Every day, I am the recipient of advantages that aren’t offered to my darker brothers and sisters. I am spared the assumptions made of people of color just because my skin is pale.

Three things made me aware of this phenomenon—an article in my Lutheran denomination’s magazine, and two groundbreaking books by African-American authors.

When I read the nonfiction book Hidden Figures by Margot Lee Shetterly, I realized how much I take for granted, and how many obstacles to success people of color face. It opened my eyes and broke my heart.

Next to The Holy BibleHidden Figures is the most important book I’ve ever read. As a boomer born in the 1950s and living through the tumultuous 1960s, I thought I knew all about the civil rights movement. It turns out I knew very little. I thank Margot Lee Shetterly for educating me. For example, I didn’t know that long before I was born, thousands of African Americans graduated from historically Black colleges and universities. They were every bit as highly educated as white college graduates, but had trouble finding employment in their fields. Many entered the teaching profession, working in Black schools, offering hope to the next generation. Good work, but low-paying, especially the farther back you go.

The book is very well-written. It reads like a novel, though it is nonfiction and scrupulously annotated. I am humbled to learn about the Langley Research Center computers, and I believe Hidden Figures should be required reading for everyone in the United States, especially white people like me. The movie based on it is often on TV, and I watch it whenever I can.

I read Angie Thomas’ YA novel, The Hate U Give, to find out what all the fuss was about. I was prepared not to like it, but it transcended my expectations. The story is multi-layered, with difficult family issues, and yet you understand that Starr and her parents are people with principles who want to do the right things. Thomas does a great job of weaving a spellbinding plot. I’m not sure if her aim was to give white people an idea of what it is like to be a Black person in America today, but The Hate U Give has opened my white female senior citizen eyes. When people started saying, “Black lives matter,” white people, me included, said, “All lives matter,” to which Black people replied, “You don’t get it.” Thanks to this brilliantly written book, I am beginning to understand.

Not every book by a Black author needs to change the world. Some are just good stories.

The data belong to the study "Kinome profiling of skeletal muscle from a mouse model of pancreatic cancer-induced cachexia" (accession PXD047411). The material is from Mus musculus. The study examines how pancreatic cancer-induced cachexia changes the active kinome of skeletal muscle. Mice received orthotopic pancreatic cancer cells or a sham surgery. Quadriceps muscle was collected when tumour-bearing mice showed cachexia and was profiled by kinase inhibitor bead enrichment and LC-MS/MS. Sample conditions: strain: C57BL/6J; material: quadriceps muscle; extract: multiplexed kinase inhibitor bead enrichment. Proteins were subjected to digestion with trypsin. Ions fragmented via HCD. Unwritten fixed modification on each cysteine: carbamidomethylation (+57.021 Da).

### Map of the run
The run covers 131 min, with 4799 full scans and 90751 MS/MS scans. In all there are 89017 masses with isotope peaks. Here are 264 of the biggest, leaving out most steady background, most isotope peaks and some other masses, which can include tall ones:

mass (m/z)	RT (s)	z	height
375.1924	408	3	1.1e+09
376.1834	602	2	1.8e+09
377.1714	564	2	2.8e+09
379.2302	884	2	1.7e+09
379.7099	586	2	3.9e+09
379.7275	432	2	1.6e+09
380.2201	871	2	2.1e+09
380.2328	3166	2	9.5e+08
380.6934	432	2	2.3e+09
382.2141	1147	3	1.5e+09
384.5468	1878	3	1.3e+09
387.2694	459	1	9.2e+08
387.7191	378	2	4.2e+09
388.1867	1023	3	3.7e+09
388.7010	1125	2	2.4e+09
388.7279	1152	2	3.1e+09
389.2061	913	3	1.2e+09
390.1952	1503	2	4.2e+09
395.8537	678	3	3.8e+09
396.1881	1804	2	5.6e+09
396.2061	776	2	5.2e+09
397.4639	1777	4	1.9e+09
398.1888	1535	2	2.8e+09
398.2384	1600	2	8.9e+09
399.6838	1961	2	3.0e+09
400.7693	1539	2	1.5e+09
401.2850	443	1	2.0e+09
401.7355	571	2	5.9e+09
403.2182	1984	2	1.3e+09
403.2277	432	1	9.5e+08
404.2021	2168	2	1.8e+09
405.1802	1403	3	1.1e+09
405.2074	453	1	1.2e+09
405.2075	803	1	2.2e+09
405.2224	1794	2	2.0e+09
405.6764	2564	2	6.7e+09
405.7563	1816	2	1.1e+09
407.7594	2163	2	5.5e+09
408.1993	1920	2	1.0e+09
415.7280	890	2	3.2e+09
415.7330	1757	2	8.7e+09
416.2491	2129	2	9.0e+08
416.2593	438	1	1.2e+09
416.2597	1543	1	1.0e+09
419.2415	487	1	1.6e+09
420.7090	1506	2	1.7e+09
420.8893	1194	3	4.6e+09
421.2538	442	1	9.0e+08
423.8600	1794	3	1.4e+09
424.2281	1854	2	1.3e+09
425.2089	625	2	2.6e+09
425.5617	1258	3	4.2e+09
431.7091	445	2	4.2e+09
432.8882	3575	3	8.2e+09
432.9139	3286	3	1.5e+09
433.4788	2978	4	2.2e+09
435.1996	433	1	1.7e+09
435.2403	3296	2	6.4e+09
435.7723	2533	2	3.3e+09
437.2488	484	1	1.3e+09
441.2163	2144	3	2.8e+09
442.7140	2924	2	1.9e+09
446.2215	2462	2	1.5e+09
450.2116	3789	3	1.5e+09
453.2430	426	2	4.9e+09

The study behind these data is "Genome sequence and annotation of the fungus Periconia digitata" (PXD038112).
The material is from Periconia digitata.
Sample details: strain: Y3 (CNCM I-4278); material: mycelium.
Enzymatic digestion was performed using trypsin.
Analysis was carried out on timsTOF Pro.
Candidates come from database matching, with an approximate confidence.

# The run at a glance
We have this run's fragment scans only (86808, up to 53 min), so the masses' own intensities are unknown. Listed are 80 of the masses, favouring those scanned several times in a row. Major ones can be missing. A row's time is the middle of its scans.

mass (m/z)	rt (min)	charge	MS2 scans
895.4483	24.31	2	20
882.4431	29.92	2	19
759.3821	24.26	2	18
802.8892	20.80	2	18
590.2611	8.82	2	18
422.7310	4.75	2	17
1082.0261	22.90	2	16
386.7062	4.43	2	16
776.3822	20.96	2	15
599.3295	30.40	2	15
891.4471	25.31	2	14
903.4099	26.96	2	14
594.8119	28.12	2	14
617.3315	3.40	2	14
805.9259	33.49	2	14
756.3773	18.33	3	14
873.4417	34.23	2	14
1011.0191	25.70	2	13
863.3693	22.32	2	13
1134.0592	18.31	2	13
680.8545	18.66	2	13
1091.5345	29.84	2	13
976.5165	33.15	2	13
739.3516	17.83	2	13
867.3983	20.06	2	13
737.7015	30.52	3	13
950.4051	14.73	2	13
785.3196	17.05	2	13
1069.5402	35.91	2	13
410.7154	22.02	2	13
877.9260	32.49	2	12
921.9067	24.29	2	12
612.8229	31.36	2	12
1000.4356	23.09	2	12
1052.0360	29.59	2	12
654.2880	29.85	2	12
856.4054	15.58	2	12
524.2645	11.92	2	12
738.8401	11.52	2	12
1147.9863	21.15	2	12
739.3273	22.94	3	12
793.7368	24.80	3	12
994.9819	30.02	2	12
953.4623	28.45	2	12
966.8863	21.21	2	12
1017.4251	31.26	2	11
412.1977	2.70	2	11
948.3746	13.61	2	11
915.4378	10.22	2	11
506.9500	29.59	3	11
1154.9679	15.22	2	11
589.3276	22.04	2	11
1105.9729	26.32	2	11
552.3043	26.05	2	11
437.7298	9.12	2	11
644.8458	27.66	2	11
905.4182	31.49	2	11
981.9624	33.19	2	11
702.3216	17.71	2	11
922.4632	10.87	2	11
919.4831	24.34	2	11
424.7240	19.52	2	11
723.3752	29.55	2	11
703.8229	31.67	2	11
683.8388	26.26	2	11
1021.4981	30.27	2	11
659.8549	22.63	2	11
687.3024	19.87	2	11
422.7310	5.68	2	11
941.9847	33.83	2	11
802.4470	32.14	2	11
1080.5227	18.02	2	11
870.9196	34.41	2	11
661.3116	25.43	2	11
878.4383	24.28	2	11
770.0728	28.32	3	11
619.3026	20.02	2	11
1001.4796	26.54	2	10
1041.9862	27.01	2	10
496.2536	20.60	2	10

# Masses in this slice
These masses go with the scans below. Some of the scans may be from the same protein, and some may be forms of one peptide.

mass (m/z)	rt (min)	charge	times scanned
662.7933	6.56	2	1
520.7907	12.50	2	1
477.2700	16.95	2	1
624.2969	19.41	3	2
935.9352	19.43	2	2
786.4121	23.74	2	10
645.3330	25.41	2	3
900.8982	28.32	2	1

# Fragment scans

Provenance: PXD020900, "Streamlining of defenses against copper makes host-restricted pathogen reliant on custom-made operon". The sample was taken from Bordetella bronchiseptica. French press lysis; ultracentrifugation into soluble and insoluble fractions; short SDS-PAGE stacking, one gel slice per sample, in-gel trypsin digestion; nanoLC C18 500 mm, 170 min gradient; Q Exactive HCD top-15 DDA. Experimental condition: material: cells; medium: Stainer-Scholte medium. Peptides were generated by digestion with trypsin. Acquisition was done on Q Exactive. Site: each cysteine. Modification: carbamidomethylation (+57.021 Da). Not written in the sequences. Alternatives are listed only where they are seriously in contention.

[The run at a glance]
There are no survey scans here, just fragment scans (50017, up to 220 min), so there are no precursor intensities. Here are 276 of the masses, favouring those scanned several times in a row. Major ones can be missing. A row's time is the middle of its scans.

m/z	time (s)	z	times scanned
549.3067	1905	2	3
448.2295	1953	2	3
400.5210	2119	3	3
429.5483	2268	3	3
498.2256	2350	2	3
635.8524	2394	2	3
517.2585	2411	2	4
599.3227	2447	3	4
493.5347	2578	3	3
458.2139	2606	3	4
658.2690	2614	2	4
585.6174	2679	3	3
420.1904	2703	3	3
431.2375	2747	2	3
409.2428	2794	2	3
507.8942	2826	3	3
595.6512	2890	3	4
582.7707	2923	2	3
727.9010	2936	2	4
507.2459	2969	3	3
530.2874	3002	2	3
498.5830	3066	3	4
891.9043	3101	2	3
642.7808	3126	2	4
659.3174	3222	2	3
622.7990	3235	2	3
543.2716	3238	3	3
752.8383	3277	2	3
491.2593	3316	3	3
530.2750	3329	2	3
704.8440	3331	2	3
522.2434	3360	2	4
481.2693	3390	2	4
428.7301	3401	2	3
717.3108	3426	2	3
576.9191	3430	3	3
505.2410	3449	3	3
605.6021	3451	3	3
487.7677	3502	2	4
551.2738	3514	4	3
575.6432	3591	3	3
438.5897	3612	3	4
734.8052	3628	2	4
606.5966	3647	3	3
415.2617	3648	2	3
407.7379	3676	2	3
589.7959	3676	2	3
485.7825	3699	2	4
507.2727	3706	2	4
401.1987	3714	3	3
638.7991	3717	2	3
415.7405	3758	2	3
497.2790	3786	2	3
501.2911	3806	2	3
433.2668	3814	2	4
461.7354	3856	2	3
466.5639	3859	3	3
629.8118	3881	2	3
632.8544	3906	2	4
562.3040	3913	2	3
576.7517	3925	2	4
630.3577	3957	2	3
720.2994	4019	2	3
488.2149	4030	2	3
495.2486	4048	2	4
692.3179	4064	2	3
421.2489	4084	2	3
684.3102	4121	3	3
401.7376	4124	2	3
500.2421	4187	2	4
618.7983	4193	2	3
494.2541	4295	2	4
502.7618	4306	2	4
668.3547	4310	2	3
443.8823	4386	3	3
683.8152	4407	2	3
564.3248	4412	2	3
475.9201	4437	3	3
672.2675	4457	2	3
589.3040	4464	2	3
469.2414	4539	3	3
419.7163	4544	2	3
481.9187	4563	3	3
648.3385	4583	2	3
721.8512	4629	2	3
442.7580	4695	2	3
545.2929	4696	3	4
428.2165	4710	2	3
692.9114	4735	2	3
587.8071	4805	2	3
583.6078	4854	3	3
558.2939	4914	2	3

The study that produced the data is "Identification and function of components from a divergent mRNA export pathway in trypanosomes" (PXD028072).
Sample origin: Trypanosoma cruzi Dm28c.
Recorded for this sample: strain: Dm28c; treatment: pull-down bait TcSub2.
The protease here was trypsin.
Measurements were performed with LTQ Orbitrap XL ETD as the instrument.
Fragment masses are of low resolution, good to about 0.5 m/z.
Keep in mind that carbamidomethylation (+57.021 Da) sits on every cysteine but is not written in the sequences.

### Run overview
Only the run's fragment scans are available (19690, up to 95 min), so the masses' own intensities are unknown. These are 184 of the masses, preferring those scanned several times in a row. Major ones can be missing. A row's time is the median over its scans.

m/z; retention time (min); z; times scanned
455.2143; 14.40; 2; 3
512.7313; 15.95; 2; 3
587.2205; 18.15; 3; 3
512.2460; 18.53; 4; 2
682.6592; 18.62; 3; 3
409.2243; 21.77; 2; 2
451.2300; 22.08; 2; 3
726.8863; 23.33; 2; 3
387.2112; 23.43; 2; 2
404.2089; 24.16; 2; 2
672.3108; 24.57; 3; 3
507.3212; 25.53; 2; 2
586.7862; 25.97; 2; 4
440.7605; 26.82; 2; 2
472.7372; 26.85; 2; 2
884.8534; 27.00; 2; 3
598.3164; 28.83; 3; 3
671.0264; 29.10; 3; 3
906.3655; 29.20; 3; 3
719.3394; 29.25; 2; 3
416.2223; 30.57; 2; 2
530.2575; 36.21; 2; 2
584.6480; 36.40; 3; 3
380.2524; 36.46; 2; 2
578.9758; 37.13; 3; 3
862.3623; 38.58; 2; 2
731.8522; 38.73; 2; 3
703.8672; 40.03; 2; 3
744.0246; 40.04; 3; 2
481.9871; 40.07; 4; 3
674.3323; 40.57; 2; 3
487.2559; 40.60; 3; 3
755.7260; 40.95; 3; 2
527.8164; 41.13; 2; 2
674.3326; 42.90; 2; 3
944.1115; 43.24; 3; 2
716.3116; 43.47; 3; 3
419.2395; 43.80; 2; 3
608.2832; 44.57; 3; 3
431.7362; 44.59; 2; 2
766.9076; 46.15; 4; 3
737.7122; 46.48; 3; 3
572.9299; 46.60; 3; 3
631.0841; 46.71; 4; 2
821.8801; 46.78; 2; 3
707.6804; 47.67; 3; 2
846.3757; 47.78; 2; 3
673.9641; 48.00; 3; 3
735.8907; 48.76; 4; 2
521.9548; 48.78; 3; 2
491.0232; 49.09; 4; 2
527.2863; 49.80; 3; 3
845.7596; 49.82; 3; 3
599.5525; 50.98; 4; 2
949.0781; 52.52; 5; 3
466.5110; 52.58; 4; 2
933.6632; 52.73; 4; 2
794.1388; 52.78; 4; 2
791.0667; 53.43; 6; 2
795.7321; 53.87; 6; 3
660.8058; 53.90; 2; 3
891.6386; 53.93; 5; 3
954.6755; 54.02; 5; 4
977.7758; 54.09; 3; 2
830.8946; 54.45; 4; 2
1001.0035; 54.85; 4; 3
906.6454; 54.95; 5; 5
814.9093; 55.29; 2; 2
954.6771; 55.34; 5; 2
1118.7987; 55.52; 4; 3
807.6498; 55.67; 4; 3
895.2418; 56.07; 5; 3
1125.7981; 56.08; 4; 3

I’ve read Tomi Adeyemi’s Children of Blood and Bone, and it transported me to a different world. Drawing from West African myth, Adeyemi created the kingdom of Orïsha (which on the endpaper map looks a lot like the continent of Africa). Its citizens fall into two groups: the diviners, distinguishable by their white hair, who could perform magic; and the kosidán, who can’t. Eleven years before the beginning of the story, magic disappeared from Orïsha, the same night as the Raid, a genocide of the diviners orchestrated by ruthless King Saran, who believed magic was destroying Orïsha and was determined to wipe it out. And that’s all I’m going to tell you, because if you are tired of the same old fiction, you are ready for Children of Blood and Bone. One warning, though—things do not get wrapped up at the end, so you’ll probably have to read the second and third installments.

Years ago I read Alice Walker’s The Color Purple, Terry McMillan’s Waiting to Exhale, and Walter Mosley’s Devil in a Blue Dress. I’ve read at least one Toni Morrison book, but I can’t remember which.

I love Maya Angelou’s poems and wisdom. I’ve read two of her autobiographies, I Know Why the Caged Bird Sings and Gather Together in My Name. They barely get her out of her teens; I’ve got five more to go. She lived an amazing life and overcame huge odds. Did you know she was a teenaged madam? She also wanted to join the Army and qualified for Officer’s Candidate School, but that dream ended when she was accused of being a Communist. She danced professionally for a short time; then her partner reconciled with his ex and fired her.

While researching for this article, I came across many authors whose names I know but whose books I haven’t read: Octavia Butler, Langston Hughes, James Baldwin, Marlon James, Colson Whitehead, Jessmyn Ward, Jacqueline Woodson, Zora Neale Hurston, Ta-Nehisi Coates. Hopefully, I will read some before next Black History Month.

A Black History Month Treat: The Other Mozart

Standard
Joseph Bologne, le Chevalier de Saint-Georges

Joseph Bologne was born December 25, 1745, on the island of Guadeloupe in the West Indies. His father was a minor French noble; his mother was the African slave of his father’s wife.

His father adored the baby boy, and couldn’t help noticing his quick intellect. He wanted nothing more than for Joseph to grow up and take his place among the nobility. He even gave him a special title: le Chevalier de Saint-Georges. His early education included learning to read and write in French, riding, shooting, and playing the violin.